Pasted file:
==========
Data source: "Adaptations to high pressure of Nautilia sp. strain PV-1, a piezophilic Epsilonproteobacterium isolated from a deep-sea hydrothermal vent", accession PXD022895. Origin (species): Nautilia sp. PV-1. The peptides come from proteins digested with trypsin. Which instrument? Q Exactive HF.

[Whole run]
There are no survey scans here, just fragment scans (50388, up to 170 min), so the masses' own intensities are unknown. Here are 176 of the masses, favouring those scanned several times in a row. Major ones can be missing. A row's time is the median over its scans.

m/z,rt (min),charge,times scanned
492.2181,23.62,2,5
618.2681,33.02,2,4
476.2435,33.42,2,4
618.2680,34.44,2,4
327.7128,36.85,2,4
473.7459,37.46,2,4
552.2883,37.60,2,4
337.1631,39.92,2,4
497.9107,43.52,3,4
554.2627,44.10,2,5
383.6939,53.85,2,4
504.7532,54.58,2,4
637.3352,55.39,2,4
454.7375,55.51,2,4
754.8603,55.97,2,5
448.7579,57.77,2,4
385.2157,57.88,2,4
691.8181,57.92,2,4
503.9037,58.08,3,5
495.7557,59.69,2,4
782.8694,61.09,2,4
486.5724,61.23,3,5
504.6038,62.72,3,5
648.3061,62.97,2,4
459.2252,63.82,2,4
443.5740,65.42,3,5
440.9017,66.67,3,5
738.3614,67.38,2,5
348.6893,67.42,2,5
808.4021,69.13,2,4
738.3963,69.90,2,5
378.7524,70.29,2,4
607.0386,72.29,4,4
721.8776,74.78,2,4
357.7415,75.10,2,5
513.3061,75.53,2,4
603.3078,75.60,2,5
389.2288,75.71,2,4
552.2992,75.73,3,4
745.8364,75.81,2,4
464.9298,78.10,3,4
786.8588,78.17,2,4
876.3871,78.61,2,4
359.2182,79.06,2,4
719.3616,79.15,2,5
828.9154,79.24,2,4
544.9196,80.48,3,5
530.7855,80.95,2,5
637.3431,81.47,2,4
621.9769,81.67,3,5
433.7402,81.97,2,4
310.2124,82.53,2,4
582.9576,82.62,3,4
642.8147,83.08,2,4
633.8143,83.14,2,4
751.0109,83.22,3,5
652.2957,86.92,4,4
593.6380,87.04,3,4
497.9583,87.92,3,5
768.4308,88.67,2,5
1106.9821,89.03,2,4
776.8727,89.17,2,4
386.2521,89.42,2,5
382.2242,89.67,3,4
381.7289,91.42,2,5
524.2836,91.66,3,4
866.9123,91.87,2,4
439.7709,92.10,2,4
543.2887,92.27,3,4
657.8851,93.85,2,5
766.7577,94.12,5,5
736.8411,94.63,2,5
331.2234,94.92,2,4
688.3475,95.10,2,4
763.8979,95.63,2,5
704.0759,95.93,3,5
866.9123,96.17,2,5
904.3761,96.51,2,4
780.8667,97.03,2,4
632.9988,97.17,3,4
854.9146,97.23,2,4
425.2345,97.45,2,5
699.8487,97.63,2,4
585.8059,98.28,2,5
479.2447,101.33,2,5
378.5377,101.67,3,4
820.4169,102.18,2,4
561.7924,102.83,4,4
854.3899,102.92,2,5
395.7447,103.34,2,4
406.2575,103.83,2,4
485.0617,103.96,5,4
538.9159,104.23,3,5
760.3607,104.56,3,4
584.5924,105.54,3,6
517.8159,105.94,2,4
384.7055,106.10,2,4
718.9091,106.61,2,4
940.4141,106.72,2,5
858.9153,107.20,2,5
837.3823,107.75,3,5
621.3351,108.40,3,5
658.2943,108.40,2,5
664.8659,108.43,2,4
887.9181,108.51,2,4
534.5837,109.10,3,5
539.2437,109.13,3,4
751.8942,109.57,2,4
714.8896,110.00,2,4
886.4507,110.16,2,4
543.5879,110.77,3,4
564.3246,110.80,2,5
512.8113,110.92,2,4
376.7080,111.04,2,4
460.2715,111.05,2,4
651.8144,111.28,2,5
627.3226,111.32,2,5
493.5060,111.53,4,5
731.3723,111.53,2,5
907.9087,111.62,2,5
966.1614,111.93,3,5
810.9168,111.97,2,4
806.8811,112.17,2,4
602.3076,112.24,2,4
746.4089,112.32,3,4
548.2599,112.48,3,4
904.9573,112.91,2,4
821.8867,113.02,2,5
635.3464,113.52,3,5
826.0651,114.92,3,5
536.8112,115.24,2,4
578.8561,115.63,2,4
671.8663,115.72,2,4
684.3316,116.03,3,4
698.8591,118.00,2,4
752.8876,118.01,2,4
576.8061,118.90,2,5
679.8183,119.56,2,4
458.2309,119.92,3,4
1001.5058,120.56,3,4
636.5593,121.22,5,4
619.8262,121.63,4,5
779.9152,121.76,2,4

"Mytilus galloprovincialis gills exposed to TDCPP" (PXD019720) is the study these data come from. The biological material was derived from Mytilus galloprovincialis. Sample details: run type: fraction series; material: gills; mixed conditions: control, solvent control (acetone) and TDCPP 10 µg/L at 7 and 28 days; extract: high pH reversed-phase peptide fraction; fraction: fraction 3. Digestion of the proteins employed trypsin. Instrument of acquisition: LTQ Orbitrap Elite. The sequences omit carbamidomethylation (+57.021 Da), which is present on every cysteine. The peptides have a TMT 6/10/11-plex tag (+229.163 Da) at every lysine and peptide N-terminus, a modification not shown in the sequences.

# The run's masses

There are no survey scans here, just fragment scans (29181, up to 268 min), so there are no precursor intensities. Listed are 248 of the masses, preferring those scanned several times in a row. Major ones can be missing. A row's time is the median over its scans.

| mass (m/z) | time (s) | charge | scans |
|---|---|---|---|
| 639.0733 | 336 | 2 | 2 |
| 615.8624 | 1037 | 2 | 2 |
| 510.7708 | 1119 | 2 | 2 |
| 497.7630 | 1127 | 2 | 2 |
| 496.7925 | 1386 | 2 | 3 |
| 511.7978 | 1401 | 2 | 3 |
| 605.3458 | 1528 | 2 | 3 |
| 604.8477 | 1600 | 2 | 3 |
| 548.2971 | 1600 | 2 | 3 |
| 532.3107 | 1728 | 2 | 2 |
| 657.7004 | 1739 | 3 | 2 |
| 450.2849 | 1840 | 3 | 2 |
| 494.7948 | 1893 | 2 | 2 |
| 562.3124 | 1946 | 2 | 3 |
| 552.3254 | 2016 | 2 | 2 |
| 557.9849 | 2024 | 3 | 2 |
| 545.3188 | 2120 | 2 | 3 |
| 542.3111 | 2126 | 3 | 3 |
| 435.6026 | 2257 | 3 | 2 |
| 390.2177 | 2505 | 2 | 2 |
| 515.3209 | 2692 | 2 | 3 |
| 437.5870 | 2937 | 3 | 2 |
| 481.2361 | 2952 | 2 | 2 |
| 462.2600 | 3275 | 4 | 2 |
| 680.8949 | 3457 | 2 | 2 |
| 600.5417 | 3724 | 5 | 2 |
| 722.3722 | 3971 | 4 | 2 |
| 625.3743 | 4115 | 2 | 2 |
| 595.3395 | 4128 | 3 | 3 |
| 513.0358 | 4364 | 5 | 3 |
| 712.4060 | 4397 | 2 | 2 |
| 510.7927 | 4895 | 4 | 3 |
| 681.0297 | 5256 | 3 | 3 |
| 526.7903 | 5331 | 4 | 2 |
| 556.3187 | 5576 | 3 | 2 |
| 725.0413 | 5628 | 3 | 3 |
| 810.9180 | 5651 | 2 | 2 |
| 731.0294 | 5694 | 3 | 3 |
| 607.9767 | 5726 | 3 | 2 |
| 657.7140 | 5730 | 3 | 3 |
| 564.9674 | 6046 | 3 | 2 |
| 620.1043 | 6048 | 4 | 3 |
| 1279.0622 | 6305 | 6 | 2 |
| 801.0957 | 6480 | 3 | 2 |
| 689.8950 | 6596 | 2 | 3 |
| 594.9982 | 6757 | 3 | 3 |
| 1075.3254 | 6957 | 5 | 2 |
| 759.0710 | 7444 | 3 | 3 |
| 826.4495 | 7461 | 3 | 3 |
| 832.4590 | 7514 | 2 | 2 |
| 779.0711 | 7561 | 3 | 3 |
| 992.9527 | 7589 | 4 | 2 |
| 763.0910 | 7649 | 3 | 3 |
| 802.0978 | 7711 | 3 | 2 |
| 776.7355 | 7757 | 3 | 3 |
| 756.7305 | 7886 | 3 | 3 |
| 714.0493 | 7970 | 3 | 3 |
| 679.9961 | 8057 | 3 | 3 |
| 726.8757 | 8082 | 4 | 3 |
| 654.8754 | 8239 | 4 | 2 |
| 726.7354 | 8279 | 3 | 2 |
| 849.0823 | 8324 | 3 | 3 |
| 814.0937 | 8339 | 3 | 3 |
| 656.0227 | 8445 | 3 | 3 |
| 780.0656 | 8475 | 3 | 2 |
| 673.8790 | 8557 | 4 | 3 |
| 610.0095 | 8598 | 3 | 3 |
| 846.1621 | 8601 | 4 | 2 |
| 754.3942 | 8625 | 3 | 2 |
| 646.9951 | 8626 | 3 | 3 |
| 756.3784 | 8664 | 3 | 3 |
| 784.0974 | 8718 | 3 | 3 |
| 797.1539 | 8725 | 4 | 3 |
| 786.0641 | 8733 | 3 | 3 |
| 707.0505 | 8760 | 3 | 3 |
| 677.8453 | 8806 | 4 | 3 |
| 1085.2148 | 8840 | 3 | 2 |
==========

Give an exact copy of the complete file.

Data source: "Adaptations to high pressure of Nautilia sp. strain PV-1, a piezophilic Epsilonproteobacterium isolated from a deep-sea hydrothermal vent", accession PXD022895. Origin (species): Nautilia sp. PV-1. The peptides come from proteins digested with trypsin. Which instrument? Q Exactive HF.

[Whole run]
There are no survey scans here, just fragment scans (50388, up to 170 min), so the masses' own intensities are unknown. Here are 176 of the masses, favouring those scanned several times in a row. Major ones can be missing. A row's time is the median over its scans.

m/z,rt (min),charge,times scanned
492.2181,23.62,2,5
618.2681,33.02,2,4
476.2435,33.42,2,4
618.2680,34.44,2,4
327.7128,36.85,2,4
473.7459,37.46,2,4
552.2883,37.60,2,4
337.1631,39.92,2,4
497.9107,43.52,3,4
554.2627,44.10,2,5
383.6939,53.85,2,4
504.7532,54.58,2,4
637.3352,55.39,2,4
454.7375,55.51,2,4
754.8603,55.97,2,5
448.7579,57.77,2,4
385.2157,57.88,2,4
691.8181,57.92,2,4
503.9037,58.08,3,5
495.7557,59.69,2,4
782.8694,61.09,2,4
486.5724,61.23,3,5
504.6038,62.72,3,5
648.3061,62.97,2,4
459.2252,63.82,2,4
443.5740,65.42,3,5
440.9017,66.67,3,5
738.3614,67.38,2,5
348.6893,67.42,2,5
808.4021,69.13,2,4
738.3963,69.90,2,5
378.7524,70.29,2,4
607.0386,72.29,4,4
721.8776,74.78,2,4
357.7415,75.10,2,5
513.3061,75.53,2,4
603.3078,75.60,2,5
389.2288,75.71,2,4
552.2992,75.73,3,4
745.8364,75.81,2,4
464.9298,78.10,3,4
786.8588,78.17,2,4
876.3871,78.61,2,4
359.2182,79.06,2,4
719.3616,79.15,2,5
828.9154,79.24,2,4
544.9196,80.48,3,5
530.7855,80.95,2,5
637.3431,81.47,2,4
621.9769,81.67,3,5
433.7402,81.97,2,4
310.2124,82.53,2,4
582.9576,82.62,3,4
642.8147,83.08,2,4
633.8143,83.14,2,4
751.0109,83.22,3,5
652.2957,86.92,4,4
593.6380,87.04,3,4
497.9583,87.92,3,5
768.4308,88.67,2,5
1106.9821,89.03,2,4
776.8727,89.17,2,4
386.2521,89.42,2,5
382.2242,89.67,3,4
381.7289,91.42,2,5
524.2836,91.66,3,4
866.9123,91.87,2,4
439.7709,92.10,2,4
543.2887,92.27,3,4
657.8851,93.85,2,5
766.7577,94.12,5,5
736.8411,94.63,2,5
331.2234,94.92,2,4
688.3475,95.10,2,4
763.8979,95.63,2,5
704.0759,95.93,3,5
866.9123,96.17,2,5
904.3761,96.51,2,4
780.8667,97.03,2,4
632.9988,97.17,3,4
854.9146,97.23,2,4
425.2345,97.45,2,5
699.8487,97.63,2,4
585.8059,98.28,2,5
479.2447,101.33,2,5
378.5377,101.67,3,4
820.4169,102.18,2,4
561.7924,102.83,4,4
854.3899,102.92,2,5
395.7447,103.34,2,4
406.2575,103.83,2,4
485.0617,103.96,5,4
538.9159,104.23,3,5
760.3607,104.56,3,4
584.5924,105.54,3,6
517.8159,105.94,2,4
384.7055,106.10,2,4
718.9091,106.61,2,4
940.4141,106.72,2,5
858.9153,107.20,2,5
837.3823,107.75,3,5
621.3351,108.40,3,5
658.2943,108.40,2,5
664.8659,108.43,2,4
887.9181,108.51,2,4
534.5837,109.10,3,5
539.2437,109.13,3,4
751.8942,109.57,2,4
714.8896,110.00,2,4
886.4507,110.16,2,4
543.5879,110.77,3,4
564.3246,110.80,2,5
512.8113,110.92,2,4
376.7080,111.04,2,4
460.2715,111.05,2,4
651.8144,111.28,2,5
627.3226,111.32,2,5
493.5060,111.53,4,5
731.3723,111.53,2,5
907.9087,111.62,2,5
966.1614,111.93,3,5
810.9168,111.97,2,4
806.8811,112.17,2,4
602.3076,112.24,2,4
746.4089,112.32,3,4
548.2599,112.48,3,4
904.9573,112.91,2,4
821.8867,113.02,2,5
635.3464,113.52,3,5
826.0651,114.92,3,5
536.8112,115.24,2,4
578.8561,115.63,2,4
671.8663,115.72,2,4
684.3316,116.03,3,4
698.8591,118.00,2,4
752.8876,118.01,2,4
576.8061,118.90,2,5
679.8183,119.56,2,4
458.2309,119.92,3,4
1001.5058,120.56,3,4
636.5593,121.22,5,4
619.8262,121.63,4,5
779.9152,121.76,2,4

"Mytilus galloprovincialis gills exposed to TDCPP" (PXD019720) is the study these data come from. The biological material was derived from Mytilus galloprovincialis. Sample details: run type: fraction series; material: gills; mixed conditions: control, solvent control (acetone) and TDCPP 10 µg/L at 7 and 28 days; extract: high pH reversed-phase peptide fraction; fraction: fraction 3. Digestion of the proteins employed trypsin. Instrument of acquisition: LTQ Orbitrap Elite. The sequences omit carbamidomethylation (+57.021 Da), which is present on every cysteine. The peptides have a TMT 6/10/11-plex tag (+229.163 Da) at every lysine and peptide N-terminus, a modification not shown in the sequences.

# The run's masses

There are no survey scans here, just fragment scans (29181, up to 268 min), so there are no precursor intensities. Listed are 248 of the masses, preferring those scanned several times in a row. Major ones can be missing. A row's time is the median over its scans.

| mass (m/z) | time (s) | charge | scans |
|---|---|---|---|
| 639.0733 | 336 | 2 | 2 |
| 615.8624 | 1037 | 2 | 2 |
| 510.7708 | 1119 | 2 | 2 |
| 497.7630 | 1127 | 2 | 2 |
| 496.7925 | 1386 | 2 | 3 |
| 511.7978 | 1401 | 2 | 3 |
| 605.3458 | 1528 | 2 | 3 |
| 604.8477 | 1600 | 2 | 3 |
| 548.2971 | 1600 | 2 | 3 |
| 532.3107 | 1728 | 2 | 2 |
| 657.7004 | 1739 | 3 | 2 |
| 450.2849 | 1840 | 3 | 2 |
| 494.7948 | 1893 | 2 | 2 |
| 562.3124 | 1946 | 2 | 3 |
| 552.3254 | 2016 | 2 | 2 |
| 557.9849 | 2024 | 3 | 2 |
| 545.3188 | 2120 | 2 | 3 |
| 542.3111 | 2126 | 3 | 3 |
| 435.6026 | 2257 | 3 | 2 |
| 390.2177 | 2505 | 2 | 2 |
| 515.3209 | 2692 | 2 | 3 |
| 437.5870 | 2937 | 3 | 2 |
| 481.2361 | 2952 | 2 | 2 |
| 462.2600 | 3275 | 4 | 2 |
| 680.8949 | 3457 | 2 | 2 |
| 600.5417 | 3724 | 5 | 2 |
| 722.3722 | 3971 | 4 | 2 |
| 625.3743 | 4115 | 2 | 2 |
| 595.3395 | 4128 | 3 | 3 |
| 513.0358 | 4364 | 5 | 3 |
| 712.4060 | 4397 | 2 | 2 |
| 510.7927 | 4895 | 4 | 3 |
| 681.0297 | 5256 | 3 | 3 |
| 526.7903 | 5331 | 4 | 2 |
| 556.3187 | 5576 | 3 | 2 |
| 725.0413 | 5628 | 3 | 3 |
| 810.9180 | 5651 | 2 | 2 |
| 731.0294 | 5694 | 3 | 3 |
| 607.9767 | 5726 | 3 | 2 |
| 657.7140 | 5730 | 3 | 3 |
| 564.9674 | 6046 | 3 | 2 |
| 620.1043 | 6048 | 4 | 3 |
| 1279.0622 | 6305 | 6 | 2 |
| 801.0957 | 6480 | 3 | 2 |
| 689.8950 | 6596 | 2 | 3 |
| 594.9982 | 6757 | 3 | 3 |
| 1075.3254 | 6957 | 5 | 2 |
| 759.0710 | 7444 | 3 | 3 |
| 826.4495 | 7461 | 3 | 3 |
| 832.4590 | 7514 | 2 | 2 |
| 779.0711 | 7561 | 3 | 3 |
| 992.9527 | 7589 | 4 | 2 |
| 763.0910 | 7649 | 3 | 3 |
| 802.0978 | 7711 | 3 | 2 |
| 776.7355 | 7757 | 3 | 3 |
| 756.7305 | 7886 | 3 | 3 |
| 714.0493 | 7970 | 3 | 3 |
| 679.9961 | 8057 | 3 | 3 |
| 726.8757 | 8082 | 4 | 3 |
| 654.8754 | 8239 | 4 | 2 |
| 726.7354 | 8279 | 3 | 2 |
| 849.0823 | 8324 | 3 | 3 |
| 814.0937 | 8339 | 3 | 3 |
| 656.0227 | 8445 | 3 | 3 |
| 780.0656 | 8475 | 3 | 2 |
| 673.8790 | 8557 | 4 | 3 |
| 610.0095 | 8598 | 3 | 3 |
| 846.1621 | 8601 | 4 | 2 |
| 754.3942 | 8625 | 3 | 2 |
| 646.9951 | 8626 | 3 | 3 |
| 756.3784 | 8664 | 3 | 3 |
| 784.0974 | 8718 | 3 | 3 |
| 797.1539 | 8725 | 4 | 3 |
| 786.0641 | 8733 | 3 | 3 |
| 707.0505 | 8760 | 3 | 3 |
| 677.8453 | 8806 | 4 | 3 |
| 1085.2148 | 8840 | 3 | 2 |